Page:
Child Abuse
The Utah Supreme Court ruled that a pastor could not be sued by a victim of child molestation for advising her to forgive the offender.
Key point.Failure to Report Child Abuse Every state has a child abuse reporting law that requires persons designated as mandatory reporters to report known or reasonably suspected incidents of child abuse. Ministers are mandatory reporters in many states. Some states exempt ministers from reporting child abuse if they learned of the abuse in the course of a conversation protected by the clergy-penitent privilege. Ministers may face criminal and civil liability for failing to report child abuse.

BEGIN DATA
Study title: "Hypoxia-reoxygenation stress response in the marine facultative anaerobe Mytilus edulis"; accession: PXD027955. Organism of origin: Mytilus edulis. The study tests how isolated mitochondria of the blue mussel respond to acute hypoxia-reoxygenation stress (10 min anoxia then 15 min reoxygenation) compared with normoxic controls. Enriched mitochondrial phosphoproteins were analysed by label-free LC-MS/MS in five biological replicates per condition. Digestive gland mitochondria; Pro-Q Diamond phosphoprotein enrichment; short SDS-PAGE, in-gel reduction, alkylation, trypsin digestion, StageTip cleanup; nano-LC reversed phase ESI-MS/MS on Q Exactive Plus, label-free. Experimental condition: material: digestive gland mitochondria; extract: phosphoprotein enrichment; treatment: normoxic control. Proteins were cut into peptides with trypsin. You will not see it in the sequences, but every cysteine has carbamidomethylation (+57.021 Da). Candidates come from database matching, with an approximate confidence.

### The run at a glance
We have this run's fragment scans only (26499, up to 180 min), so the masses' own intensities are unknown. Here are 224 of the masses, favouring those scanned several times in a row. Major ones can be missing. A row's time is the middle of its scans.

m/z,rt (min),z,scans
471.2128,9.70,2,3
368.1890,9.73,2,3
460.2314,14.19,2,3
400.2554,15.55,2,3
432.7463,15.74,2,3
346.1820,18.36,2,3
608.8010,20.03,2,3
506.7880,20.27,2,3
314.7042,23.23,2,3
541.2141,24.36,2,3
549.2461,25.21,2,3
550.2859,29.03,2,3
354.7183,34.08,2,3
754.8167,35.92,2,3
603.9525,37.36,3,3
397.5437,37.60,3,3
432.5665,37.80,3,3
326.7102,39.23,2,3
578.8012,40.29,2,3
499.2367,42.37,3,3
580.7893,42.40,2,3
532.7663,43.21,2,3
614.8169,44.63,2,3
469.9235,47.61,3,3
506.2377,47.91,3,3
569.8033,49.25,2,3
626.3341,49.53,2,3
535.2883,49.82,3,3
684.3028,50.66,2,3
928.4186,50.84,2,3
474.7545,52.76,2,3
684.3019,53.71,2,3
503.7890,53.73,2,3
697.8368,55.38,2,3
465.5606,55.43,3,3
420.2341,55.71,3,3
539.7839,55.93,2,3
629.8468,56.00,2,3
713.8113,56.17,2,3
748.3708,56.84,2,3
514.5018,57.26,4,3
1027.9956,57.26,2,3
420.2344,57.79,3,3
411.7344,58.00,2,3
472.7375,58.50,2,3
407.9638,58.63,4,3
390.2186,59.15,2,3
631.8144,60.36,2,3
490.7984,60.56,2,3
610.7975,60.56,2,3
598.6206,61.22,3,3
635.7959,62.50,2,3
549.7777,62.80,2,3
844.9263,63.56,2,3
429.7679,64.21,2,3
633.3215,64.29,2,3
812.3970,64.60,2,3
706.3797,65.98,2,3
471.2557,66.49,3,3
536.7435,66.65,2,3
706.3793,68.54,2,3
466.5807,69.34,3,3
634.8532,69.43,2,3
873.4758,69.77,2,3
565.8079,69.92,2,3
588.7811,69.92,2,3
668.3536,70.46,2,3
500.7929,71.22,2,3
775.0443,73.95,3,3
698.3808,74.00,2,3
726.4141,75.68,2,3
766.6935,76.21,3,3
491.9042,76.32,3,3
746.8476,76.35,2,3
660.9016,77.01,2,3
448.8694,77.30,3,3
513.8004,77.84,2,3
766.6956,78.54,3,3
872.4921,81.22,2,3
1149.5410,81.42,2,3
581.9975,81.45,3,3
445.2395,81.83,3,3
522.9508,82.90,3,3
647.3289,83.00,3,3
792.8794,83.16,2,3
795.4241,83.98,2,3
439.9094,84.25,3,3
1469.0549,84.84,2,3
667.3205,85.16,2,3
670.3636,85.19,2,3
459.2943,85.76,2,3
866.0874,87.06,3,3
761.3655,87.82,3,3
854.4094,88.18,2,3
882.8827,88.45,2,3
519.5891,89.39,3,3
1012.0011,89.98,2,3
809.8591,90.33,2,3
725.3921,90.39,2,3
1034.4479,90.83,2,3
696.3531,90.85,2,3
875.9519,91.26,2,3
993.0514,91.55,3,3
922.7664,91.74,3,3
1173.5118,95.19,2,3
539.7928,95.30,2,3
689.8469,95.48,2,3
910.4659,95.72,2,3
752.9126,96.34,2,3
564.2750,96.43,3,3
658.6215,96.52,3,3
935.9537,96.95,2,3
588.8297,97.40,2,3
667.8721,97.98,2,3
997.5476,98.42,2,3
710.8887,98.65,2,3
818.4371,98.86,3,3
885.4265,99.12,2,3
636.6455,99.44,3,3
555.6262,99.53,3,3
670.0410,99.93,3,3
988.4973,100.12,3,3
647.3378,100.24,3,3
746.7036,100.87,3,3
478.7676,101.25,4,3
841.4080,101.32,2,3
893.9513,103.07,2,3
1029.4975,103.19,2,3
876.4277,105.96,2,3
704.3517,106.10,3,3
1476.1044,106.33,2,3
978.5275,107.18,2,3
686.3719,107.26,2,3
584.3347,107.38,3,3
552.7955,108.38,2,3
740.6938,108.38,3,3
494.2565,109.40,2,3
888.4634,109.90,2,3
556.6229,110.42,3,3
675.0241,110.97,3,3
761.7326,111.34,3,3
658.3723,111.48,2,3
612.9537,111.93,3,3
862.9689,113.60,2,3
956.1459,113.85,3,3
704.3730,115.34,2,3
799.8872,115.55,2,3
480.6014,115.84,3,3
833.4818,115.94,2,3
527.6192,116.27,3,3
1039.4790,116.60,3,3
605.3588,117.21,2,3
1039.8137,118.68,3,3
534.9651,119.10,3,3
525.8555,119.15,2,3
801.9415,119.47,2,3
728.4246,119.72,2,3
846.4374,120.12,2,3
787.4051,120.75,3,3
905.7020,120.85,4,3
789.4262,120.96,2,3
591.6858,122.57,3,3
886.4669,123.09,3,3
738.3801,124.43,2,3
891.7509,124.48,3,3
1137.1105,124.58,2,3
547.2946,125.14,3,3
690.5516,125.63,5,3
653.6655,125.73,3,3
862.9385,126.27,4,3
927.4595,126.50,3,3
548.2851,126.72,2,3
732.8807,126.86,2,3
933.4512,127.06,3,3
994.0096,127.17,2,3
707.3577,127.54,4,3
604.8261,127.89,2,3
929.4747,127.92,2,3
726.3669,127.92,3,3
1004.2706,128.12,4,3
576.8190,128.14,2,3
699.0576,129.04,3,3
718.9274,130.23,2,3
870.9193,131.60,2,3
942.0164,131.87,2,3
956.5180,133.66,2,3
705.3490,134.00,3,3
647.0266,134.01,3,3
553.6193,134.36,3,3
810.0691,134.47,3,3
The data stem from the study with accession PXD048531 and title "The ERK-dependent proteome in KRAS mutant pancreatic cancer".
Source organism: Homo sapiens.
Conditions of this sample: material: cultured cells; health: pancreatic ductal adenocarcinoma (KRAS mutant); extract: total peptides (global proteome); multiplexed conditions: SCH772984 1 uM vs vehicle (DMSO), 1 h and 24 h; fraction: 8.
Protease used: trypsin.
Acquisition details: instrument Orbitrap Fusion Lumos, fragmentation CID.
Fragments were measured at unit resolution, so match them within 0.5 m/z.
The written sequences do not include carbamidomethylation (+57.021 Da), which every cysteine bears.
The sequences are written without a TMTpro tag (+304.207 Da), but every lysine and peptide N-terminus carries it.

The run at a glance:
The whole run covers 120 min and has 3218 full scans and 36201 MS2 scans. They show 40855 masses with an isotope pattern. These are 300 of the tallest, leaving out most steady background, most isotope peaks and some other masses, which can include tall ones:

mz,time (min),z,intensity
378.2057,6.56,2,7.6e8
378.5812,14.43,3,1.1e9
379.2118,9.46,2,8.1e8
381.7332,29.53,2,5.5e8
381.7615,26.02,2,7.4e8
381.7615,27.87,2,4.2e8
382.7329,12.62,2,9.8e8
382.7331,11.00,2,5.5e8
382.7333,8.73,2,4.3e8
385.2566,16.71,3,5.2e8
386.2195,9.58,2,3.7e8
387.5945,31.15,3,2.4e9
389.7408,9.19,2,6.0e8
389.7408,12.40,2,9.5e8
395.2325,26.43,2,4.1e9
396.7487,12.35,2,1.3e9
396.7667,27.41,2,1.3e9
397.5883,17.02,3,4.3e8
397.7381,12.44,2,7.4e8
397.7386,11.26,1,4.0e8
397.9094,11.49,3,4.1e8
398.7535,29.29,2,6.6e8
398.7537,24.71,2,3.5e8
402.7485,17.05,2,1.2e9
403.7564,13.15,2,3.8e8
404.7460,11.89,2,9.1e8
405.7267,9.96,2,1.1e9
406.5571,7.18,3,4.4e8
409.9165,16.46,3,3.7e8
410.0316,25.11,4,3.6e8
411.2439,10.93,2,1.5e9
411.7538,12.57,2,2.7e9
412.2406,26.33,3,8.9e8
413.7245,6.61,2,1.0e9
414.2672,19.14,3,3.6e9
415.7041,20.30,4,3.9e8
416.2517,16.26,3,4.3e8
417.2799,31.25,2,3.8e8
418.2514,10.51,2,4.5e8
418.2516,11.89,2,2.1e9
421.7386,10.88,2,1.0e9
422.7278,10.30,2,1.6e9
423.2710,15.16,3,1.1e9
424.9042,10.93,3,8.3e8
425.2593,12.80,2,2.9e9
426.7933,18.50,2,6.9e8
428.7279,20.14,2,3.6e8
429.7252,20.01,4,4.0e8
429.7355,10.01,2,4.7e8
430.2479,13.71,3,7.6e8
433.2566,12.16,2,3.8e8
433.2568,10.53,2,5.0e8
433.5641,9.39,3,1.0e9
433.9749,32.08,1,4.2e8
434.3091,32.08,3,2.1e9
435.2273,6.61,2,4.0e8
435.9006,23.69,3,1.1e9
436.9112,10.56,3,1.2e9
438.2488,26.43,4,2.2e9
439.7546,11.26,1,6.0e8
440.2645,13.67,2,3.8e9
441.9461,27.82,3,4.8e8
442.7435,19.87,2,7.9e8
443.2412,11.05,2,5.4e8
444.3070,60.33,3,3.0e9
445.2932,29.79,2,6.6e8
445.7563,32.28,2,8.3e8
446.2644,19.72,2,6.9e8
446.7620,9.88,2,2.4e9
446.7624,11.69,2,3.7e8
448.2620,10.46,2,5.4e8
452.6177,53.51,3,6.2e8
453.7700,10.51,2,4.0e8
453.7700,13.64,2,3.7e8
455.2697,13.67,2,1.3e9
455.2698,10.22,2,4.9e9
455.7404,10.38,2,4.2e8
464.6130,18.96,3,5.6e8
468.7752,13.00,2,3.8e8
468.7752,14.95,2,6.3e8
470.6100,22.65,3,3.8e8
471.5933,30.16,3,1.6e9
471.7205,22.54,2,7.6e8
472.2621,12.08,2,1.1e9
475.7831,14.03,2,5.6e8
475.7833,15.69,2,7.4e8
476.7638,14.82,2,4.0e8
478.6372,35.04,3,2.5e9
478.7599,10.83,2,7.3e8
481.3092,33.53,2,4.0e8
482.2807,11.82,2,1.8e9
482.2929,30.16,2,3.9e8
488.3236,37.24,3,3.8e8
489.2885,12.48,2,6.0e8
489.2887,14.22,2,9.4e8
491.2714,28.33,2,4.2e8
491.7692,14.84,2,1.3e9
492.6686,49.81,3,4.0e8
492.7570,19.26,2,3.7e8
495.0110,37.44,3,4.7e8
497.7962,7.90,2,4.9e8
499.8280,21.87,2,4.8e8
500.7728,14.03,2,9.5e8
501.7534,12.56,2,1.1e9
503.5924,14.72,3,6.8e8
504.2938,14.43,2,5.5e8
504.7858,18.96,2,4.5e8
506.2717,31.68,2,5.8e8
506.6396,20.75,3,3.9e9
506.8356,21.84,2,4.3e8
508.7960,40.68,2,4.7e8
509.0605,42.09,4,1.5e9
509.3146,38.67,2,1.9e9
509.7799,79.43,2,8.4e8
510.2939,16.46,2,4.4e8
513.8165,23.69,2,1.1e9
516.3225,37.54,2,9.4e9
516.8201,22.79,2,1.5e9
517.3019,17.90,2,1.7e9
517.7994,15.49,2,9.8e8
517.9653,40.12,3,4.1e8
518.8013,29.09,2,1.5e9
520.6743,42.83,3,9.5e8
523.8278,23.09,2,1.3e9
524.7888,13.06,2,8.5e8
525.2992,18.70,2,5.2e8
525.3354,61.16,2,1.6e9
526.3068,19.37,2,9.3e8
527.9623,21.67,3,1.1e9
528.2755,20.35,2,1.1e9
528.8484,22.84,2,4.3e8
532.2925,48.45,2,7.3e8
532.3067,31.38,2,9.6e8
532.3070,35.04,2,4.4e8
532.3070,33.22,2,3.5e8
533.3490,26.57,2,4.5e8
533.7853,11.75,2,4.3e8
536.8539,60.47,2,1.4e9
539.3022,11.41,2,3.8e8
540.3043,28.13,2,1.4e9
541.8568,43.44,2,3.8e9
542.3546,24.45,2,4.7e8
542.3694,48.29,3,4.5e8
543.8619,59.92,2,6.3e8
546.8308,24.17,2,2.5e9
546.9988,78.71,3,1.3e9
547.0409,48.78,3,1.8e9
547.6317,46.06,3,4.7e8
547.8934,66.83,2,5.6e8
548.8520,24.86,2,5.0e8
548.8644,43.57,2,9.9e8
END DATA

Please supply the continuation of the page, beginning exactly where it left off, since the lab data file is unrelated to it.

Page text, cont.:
The Utah Supreme Court ruled that a pastor could not be sued by a victim of child molestation for advising her to forgive the offender and forget the incident rather than reporting it to the police. Beginning in 1986, a 7-year-old girl (Leah) was sexually abused by a 14-year-old boy (Drew). At the time the abuse occurred, Leah and Drew were members of the same church. The sexual abuse was so extreme that Leah repressed the memory of the abuse until 1992, when she was 14. Upon recalling these incidents, Leah and her parents sought counseling from their minister. During these counseling sessions, the minister advised Leah to "forgive, forget, and seek atonement." At some point in the process of the counseling, Leah determined that she needed additional help and was referred by the minister to a counselor. While this counselor held himself out as a professional counselor, he was not licensed. The counselor encouraged Leah and her parents to forgive Drew and forget the incidents of sexual abuse rather than to inform the police. Leah and her parents were not comfortable with this advice, and they sought out another counselor who immediately reported the incidents of sexual abuse to the police. After the abuse was reported to the police, Leah alleged that she was "ostracized and denigrated" by the members of her church, causing her to withdraw.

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